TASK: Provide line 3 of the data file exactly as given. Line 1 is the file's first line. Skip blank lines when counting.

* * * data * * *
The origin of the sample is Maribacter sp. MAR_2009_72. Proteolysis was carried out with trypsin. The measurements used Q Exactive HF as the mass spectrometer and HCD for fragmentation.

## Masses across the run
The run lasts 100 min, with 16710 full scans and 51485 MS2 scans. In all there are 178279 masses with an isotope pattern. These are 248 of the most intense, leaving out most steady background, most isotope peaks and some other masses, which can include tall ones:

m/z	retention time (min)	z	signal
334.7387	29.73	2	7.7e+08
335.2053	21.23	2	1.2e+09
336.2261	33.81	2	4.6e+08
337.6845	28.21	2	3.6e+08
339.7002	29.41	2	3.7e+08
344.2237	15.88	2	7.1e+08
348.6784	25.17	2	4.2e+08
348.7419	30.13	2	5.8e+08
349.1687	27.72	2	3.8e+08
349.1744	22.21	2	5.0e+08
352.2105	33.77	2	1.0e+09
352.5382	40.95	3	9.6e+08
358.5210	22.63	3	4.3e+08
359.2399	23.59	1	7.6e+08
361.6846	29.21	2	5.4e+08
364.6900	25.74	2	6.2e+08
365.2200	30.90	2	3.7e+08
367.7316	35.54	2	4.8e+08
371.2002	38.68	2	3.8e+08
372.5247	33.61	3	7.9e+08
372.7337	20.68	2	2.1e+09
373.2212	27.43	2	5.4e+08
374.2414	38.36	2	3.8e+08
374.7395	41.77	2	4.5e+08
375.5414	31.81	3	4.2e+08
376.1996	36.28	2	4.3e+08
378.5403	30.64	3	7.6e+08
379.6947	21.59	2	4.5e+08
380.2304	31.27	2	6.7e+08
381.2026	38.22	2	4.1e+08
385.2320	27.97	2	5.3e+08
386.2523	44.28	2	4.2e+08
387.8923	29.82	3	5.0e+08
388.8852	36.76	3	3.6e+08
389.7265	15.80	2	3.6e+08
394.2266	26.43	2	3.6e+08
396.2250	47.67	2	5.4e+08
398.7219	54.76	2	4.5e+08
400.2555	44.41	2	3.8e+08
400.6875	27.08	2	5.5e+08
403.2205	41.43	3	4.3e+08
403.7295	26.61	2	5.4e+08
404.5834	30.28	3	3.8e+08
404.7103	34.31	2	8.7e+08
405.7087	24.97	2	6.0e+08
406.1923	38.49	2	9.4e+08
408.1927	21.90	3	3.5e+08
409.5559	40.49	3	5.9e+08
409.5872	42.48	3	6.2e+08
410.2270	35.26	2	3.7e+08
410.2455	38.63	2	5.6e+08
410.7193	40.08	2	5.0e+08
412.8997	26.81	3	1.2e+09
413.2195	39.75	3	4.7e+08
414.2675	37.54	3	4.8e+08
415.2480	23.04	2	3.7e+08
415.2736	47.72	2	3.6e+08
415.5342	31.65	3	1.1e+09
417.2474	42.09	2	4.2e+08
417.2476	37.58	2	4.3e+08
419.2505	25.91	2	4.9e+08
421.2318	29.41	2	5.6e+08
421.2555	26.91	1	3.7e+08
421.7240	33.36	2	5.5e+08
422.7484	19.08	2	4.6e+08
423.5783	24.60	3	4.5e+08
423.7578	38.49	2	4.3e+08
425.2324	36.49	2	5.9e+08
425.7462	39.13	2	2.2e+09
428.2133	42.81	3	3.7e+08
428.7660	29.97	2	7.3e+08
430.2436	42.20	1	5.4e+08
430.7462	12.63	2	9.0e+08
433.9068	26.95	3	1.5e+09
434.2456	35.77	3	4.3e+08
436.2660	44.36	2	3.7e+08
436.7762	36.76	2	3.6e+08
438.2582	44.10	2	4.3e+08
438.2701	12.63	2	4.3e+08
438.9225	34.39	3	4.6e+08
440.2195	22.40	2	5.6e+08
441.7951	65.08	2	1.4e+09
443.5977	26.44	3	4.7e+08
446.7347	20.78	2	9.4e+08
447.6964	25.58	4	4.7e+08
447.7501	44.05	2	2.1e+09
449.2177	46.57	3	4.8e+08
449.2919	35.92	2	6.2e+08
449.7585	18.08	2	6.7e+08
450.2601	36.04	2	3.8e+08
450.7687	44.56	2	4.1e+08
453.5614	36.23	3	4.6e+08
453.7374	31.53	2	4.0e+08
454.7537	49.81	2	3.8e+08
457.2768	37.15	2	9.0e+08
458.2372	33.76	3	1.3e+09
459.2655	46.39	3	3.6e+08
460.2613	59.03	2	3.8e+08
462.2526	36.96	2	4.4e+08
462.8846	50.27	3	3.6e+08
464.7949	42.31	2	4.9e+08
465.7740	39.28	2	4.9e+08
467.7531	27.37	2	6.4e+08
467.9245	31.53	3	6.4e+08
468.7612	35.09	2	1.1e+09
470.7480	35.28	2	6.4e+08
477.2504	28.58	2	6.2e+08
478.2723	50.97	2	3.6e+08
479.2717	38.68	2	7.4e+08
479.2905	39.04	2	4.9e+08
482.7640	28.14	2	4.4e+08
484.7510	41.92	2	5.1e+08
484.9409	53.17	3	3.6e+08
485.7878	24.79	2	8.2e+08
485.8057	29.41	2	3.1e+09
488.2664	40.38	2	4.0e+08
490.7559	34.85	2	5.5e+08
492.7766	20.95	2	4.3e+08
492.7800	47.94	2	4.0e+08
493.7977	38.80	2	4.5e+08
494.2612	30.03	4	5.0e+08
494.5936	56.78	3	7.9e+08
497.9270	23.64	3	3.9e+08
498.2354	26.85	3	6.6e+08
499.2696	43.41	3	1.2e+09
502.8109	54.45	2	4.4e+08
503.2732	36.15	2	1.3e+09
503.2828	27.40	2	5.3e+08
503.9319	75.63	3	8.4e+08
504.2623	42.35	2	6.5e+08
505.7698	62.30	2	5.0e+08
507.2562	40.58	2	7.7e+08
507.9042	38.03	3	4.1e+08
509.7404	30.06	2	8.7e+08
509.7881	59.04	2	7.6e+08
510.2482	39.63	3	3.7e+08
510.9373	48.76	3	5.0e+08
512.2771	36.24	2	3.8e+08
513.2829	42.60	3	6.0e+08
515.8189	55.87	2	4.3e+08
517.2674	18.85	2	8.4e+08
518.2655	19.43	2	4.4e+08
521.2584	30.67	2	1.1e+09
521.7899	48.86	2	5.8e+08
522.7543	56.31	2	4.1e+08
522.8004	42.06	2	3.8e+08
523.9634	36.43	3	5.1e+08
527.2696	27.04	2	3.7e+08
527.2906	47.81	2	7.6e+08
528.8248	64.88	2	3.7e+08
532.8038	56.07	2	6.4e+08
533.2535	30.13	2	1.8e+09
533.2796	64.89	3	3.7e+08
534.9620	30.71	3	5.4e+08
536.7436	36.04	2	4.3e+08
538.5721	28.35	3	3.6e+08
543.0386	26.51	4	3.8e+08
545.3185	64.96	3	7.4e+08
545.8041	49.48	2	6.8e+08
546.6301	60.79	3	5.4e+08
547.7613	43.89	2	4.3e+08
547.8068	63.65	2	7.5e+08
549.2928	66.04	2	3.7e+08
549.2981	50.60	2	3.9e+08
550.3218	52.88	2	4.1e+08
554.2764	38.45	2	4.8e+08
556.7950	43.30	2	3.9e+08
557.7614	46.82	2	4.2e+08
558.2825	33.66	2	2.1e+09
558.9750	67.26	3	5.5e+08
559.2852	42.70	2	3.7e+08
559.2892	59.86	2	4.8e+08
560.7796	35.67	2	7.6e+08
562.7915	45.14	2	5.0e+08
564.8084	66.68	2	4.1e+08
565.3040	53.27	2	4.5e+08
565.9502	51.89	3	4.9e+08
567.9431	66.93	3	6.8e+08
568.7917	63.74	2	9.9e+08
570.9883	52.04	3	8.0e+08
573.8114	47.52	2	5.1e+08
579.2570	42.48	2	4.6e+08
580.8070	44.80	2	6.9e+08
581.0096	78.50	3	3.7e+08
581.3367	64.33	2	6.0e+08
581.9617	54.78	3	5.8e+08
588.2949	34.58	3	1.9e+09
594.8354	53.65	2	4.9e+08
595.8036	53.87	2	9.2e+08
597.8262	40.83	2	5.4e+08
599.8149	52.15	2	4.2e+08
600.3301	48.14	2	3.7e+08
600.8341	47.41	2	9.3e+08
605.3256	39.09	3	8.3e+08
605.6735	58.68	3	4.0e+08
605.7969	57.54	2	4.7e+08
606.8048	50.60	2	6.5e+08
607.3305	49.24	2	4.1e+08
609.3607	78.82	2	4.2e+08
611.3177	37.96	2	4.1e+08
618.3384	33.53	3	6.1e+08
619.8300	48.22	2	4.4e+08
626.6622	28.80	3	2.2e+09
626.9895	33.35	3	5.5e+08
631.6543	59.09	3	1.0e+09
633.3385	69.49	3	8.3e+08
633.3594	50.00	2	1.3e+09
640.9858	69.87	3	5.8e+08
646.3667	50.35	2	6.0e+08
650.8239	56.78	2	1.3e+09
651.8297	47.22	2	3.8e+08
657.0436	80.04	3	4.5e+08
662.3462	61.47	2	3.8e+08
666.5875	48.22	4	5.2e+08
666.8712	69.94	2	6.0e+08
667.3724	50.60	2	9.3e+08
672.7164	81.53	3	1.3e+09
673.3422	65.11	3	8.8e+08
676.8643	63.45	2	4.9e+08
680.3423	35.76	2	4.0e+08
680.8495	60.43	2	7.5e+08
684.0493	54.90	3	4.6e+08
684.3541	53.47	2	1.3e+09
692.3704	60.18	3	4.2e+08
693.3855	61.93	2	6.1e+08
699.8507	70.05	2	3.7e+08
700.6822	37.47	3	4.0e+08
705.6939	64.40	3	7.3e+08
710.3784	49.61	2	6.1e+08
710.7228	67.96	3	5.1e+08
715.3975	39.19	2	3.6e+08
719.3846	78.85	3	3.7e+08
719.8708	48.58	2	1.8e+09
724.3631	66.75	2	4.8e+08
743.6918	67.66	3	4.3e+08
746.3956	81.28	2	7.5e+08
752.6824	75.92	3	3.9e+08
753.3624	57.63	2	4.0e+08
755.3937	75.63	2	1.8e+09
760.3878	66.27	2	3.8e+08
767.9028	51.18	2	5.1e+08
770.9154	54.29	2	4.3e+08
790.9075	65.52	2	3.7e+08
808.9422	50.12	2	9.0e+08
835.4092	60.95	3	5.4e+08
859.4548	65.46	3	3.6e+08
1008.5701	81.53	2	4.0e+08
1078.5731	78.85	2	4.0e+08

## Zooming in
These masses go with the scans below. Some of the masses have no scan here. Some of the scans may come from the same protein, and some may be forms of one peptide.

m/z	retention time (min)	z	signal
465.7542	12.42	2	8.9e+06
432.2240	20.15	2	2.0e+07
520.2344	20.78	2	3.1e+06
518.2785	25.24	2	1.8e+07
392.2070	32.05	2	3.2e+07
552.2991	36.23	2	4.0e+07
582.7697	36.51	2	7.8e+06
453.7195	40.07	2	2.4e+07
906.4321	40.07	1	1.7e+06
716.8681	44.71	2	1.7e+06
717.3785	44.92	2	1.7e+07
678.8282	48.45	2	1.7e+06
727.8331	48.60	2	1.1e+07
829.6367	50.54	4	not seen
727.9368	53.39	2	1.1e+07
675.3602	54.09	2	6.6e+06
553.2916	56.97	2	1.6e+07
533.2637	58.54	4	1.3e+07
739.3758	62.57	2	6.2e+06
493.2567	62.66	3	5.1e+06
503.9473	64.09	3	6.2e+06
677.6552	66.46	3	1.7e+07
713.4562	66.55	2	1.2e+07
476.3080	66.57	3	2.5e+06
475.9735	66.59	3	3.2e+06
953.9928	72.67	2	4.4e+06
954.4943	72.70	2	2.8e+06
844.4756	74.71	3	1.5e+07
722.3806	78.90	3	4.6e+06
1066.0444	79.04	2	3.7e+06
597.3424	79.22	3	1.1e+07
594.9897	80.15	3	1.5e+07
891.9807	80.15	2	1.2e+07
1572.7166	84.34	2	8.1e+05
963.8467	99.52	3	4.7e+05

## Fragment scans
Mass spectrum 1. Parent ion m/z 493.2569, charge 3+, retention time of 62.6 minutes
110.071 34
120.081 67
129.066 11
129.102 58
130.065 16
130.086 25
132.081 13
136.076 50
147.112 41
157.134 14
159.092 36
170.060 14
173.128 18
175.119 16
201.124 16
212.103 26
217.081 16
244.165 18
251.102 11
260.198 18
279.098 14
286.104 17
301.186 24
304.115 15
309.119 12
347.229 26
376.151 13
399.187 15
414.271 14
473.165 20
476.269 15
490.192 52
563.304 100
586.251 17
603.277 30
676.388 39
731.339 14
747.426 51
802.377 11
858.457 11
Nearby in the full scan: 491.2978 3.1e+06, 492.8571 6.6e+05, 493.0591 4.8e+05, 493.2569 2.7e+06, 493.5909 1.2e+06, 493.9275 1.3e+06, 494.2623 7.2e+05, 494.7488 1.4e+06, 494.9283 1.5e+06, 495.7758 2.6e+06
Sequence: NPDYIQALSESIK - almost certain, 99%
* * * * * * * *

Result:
The run lasts 100 min, with 16710 full scans and 51485 MS2 scans. In all there are 178279 masses with an isotope pattern. These are 248 of the most intense, leaving out most steady background, most isotope peaks and some other masses, which can include tall ones: